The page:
The Fourth Circuit has now made it clear that the ALJ must give the VA's disability determination "substantial weight" or explicitly detail the reasons for giving it less weight. See Bird , 699 F.3d at 343. The reasons cited by the Commissioner in Persaud's case - different rules and different standards - would apply to every case and thus cannot be relied upon to avoid scrutiny of the VA decision under Bird's new presumptive standard. Because the ALJ did not know to conduct this analysis, and did not in fact conduct it, the undersigned is unable to determine whether substantial evidence supports the ALJ's denial of benefits. Therefore, remand is necessary in order to allow the ALJ to weigh the evidence of Persaud's VA rating in accordance with Bird.

This is not to suggest that the ALJ's conclusions on RFC could not be sustained under the new standard. The Fourth Circuit specifically identified the fact that "the SSA employs its own standards for evaluating a claimant's alleged disability" as one ground which may justify deviation from substantial weight. The ALJ may conclude on the evidence presented by Persaud's case, that those different standards are material to Persaud's claim for disability and rightly justify departing from the substantial weight presumption. Here, however, the ALJ performed the analysis from a different starting point, and as a result, remand is the appropriate remedy.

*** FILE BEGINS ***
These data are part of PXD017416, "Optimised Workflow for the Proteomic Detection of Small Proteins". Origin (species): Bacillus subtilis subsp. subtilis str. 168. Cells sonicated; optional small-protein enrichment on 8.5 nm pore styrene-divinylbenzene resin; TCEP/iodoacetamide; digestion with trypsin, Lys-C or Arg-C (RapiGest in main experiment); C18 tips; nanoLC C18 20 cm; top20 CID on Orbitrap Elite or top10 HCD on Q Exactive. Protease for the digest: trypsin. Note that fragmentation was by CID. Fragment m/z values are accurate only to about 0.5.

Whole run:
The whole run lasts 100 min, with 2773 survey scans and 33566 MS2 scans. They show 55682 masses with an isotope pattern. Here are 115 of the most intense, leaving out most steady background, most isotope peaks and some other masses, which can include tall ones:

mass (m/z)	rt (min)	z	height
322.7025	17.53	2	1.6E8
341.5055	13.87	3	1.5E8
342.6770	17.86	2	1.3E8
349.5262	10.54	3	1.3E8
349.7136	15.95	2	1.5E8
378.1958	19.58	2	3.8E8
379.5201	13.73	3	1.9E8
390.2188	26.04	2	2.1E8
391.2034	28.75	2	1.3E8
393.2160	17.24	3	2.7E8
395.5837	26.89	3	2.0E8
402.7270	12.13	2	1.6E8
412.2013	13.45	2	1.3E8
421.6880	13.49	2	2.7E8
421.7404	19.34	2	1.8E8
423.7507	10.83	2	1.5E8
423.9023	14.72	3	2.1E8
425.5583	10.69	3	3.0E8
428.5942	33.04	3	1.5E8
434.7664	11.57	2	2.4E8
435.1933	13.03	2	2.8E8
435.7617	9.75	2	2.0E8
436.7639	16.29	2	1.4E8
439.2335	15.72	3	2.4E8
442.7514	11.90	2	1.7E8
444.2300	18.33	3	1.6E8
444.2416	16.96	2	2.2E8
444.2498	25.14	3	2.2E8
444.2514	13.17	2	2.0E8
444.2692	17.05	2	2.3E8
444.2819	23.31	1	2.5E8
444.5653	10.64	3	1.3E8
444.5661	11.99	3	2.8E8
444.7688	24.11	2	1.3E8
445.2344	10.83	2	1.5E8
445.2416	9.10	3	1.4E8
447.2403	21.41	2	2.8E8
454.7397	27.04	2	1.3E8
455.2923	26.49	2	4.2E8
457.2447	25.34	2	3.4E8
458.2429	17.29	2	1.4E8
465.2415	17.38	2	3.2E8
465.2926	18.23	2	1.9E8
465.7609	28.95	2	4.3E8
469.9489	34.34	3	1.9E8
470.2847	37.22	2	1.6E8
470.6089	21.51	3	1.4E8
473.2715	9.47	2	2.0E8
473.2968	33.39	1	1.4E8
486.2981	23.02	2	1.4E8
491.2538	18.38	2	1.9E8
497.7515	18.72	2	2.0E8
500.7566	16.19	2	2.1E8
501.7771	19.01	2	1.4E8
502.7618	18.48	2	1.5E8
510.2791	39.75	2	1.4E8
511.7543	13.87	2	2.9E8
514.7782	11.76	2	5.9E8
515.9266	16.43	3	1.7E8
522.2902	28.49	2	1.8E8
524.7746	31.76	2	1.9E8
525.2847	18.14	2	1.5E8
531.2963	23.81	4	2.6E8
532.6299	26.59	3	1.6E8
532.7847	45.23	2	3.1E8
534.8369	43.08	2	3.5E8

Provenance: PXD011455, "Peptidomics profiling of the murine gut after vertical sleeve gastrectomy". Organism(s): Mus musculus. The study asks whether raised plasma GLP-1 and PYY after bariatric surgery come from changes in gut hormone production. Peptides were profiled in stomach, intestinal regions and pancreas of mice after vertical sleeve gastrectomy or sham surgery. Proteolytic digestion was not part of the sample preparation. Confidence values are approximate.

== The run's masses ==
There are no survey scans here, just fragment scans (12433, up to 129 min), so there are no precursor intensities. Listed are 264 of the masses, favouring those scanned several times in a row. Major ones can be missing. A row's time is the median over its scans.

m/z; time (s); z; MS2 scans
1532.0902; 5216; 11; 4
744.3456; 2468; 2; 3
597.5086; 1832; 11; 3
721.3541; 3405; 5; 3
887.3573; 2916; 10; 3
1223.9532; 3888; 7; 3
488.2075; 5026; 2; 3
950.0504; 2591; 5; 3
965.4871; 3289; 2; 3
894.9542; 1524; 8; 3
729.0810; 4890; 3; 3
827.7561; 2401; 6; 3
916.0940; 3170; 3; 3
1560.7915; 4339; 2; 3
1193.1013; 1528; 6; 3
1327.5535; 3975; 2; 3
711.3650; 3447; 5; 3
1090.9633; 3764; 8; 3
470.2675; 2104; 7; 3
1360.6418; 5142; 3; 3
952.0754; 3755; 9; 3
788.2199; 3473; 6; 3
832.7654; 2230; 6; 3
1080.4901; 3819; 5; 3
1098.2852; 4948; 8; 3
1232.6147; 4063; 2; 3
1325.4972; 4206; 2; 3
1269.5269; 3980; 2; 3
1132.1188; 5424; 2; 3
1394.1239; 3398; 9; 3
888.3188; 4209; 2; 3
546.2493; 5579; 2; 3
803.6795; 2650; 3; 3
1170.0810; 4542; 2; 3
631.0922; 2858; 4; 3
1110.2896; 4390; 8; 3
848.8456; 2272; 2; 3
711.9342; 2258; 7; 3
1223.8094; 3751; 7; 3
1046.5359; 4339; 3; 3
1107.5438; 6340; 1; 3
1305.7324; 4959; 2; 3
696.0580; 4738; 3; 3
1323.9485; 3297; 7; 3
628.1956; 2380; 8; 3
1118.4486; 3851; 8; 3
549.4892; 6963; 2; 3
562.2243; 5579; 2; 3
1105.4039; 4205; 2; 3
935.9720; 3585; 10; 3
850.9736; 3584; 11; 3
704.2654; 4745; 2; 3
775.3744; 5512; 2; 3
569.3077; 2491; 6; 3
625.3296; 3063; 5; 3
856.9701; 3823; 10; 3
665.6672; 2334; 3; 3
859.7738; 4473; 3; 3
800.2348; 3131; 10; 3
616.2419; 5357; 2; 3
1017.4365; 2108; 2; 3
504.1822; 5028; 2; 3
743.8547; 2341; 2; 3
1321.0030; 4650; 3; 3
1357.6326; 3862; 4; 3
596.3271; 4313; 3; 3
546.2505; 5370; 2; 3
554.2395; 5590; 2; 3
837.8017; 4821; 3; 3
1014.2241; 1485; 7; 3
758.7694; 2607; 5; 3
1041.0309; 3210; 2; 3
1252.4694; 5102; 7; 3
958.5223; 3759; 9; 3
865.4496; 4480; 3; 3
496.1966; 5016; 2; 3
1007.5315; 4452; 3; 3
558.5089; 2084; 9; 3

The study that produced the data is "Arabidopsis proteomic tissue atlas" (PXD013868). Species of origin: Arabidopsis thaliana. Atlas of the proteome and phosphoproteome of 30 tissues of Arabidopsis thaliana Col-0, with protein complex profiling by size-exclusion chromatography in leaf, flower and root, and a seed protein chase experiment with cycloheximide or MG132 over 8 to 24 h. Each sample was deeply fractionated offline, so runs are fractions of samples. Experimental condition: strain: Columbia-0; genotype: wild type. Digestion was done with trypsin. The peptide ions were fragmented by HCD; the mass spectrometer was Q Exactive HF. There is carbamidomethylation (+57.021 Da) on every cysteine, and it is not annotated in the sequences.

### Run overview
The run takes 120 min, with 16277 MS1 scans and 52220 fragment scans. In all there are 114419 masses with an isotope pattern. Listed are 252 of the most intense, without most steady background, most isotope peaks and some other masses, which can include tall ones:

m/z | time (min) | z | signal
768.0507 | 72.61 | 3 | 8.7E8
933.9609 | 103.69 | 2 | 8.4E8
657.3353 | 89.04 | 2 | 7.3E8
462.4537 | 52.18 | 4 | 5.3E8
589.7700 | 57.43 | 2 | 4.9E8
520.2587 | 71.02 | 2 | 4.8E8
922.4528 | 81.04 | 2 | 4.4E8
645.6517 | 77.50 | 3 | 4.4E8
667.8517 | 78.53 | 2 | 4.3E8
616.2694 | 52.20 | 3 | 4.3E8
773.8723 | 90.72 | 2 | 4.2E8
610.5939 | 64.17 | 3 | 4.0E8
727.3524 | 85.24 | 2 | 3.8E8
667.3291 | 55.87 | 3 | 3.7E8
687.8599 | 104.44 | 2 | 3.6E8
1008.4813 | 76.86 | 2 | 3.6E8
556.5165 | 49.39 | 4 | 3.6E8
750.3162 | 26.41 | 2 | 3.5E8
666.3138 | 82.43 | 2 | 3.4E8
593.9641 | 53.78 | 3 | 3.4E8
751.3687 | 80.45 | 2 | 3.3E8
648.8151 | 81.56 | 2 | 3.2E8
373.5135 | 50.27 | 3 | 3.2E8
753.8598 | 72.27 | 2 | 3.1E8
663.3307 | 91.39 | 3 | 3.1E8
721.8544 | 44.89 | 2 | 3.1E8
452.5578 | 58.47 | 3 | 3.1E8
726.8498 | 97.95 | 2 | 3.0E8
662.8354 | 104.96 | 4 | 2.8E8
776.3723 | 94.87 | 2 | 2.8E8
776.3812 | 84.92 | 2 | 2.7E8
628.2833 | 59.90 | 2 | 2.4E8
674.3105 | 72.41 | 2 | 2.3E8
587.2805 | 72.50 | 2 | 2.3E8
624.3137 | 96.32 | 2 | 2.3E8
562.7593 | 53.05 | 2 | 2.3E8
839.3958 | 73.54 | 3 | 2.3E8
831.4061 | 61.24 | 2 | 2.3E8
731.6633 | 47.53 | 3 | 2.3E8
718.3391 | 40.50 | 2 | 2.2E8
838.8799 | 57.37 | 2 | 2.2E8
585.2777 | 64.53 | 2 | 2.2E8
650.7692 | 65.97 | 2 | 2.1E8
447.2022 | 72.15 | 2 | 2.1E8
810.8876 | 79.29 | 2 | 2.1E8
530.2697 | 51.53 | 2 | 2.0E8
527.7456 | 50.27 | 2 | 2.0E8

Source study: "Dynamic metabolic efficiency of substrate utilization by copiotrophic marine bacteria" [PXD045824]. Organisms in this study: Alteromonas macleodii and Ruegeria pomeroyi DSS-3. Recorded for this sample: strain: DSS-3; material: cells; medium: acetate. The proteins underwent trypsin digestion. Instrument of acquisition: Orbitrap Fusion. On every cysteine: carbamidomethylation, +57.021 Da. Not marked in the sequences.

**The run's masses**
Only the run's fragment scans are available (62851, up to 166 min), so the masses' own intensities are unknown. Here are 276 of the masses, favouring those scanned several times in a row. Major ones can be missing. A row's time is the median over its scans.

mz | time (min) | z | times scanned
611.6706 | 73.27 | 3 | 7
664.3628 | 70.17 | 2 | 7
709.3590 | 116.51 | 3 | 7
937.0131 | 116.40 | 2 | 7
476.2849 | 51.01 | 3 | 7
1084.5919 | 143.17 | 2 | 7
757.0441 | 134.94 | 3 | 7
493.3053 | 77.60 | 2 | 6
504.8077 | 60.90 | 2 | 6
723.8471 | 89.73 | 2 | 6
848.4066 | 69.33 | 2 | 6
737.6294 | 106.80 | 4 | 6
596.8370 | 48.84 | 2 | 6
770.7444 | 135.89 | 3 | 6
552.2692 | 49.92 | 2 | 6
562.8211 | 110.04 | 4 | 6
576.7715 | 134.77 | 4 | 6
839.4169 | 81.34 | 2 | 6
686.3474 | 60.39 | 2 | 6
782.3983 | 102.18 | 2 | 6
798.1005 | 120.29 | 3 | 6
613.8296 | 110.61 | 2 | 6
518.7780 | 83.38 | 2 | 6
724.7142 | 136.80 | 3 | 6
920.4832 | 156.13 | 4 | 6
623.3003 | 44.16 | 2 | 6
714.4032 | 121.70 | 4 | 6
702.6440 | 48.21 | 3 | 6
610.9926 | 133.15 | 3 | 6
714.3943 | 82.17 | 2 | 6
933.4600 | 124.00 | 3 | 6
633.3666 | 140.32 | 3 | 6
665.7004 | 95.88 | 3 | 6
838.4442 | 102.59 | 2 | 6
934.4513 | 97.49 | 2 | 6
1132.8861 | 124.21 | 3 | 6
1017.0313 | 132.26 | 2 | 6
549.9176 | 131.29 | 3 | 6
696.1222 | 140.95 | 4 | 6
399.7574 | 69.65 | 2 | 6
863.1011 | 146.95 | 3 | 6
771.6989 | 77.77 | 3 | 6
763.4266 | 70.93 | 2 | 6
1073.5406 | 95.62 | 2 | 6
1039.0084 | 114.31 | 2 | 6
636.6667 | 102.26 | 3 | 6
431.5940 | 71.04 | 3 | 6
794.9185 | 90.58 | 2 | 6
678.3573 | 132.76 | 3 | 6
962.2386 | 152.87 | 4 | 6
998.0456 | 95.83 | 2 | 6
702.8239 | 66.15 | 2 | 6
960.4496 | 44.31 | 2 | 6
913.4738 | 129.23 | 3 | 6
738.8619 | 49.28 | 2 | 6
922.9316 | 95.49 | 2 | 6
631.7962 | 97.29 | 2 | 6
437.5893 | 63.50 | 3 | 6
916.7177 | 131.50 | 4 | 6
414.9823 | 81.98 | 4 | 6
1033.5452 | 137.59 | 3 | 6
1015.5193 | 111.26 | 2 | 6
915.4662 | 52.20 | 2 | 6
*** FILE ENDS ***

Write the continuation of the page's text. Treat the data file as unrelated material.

The Commissioner argues that the limited weight afforded to the opinions of Persaud's treating physician, Dr. Sager, already demonstrates his presumed intention to assign her VA rating limited weight. The ALJ specifically discounted Dr. Sager's opinion that Persaud's impairments prevented all work. He noted, correctly, that her treatment had been extremely conservative, with largely over-the-counter remedies, exercise, and home-therapy. He rejected her claims of disabling migraines, noting they were discussed in much less severe language in the medical records. He wrote that her claim that she limited her driving and other activities due to a fear of side effects from her medications was flatly contradicted by the medical evidence, which revealed no instances of a received change in medication or new complaints of intolerable side effects.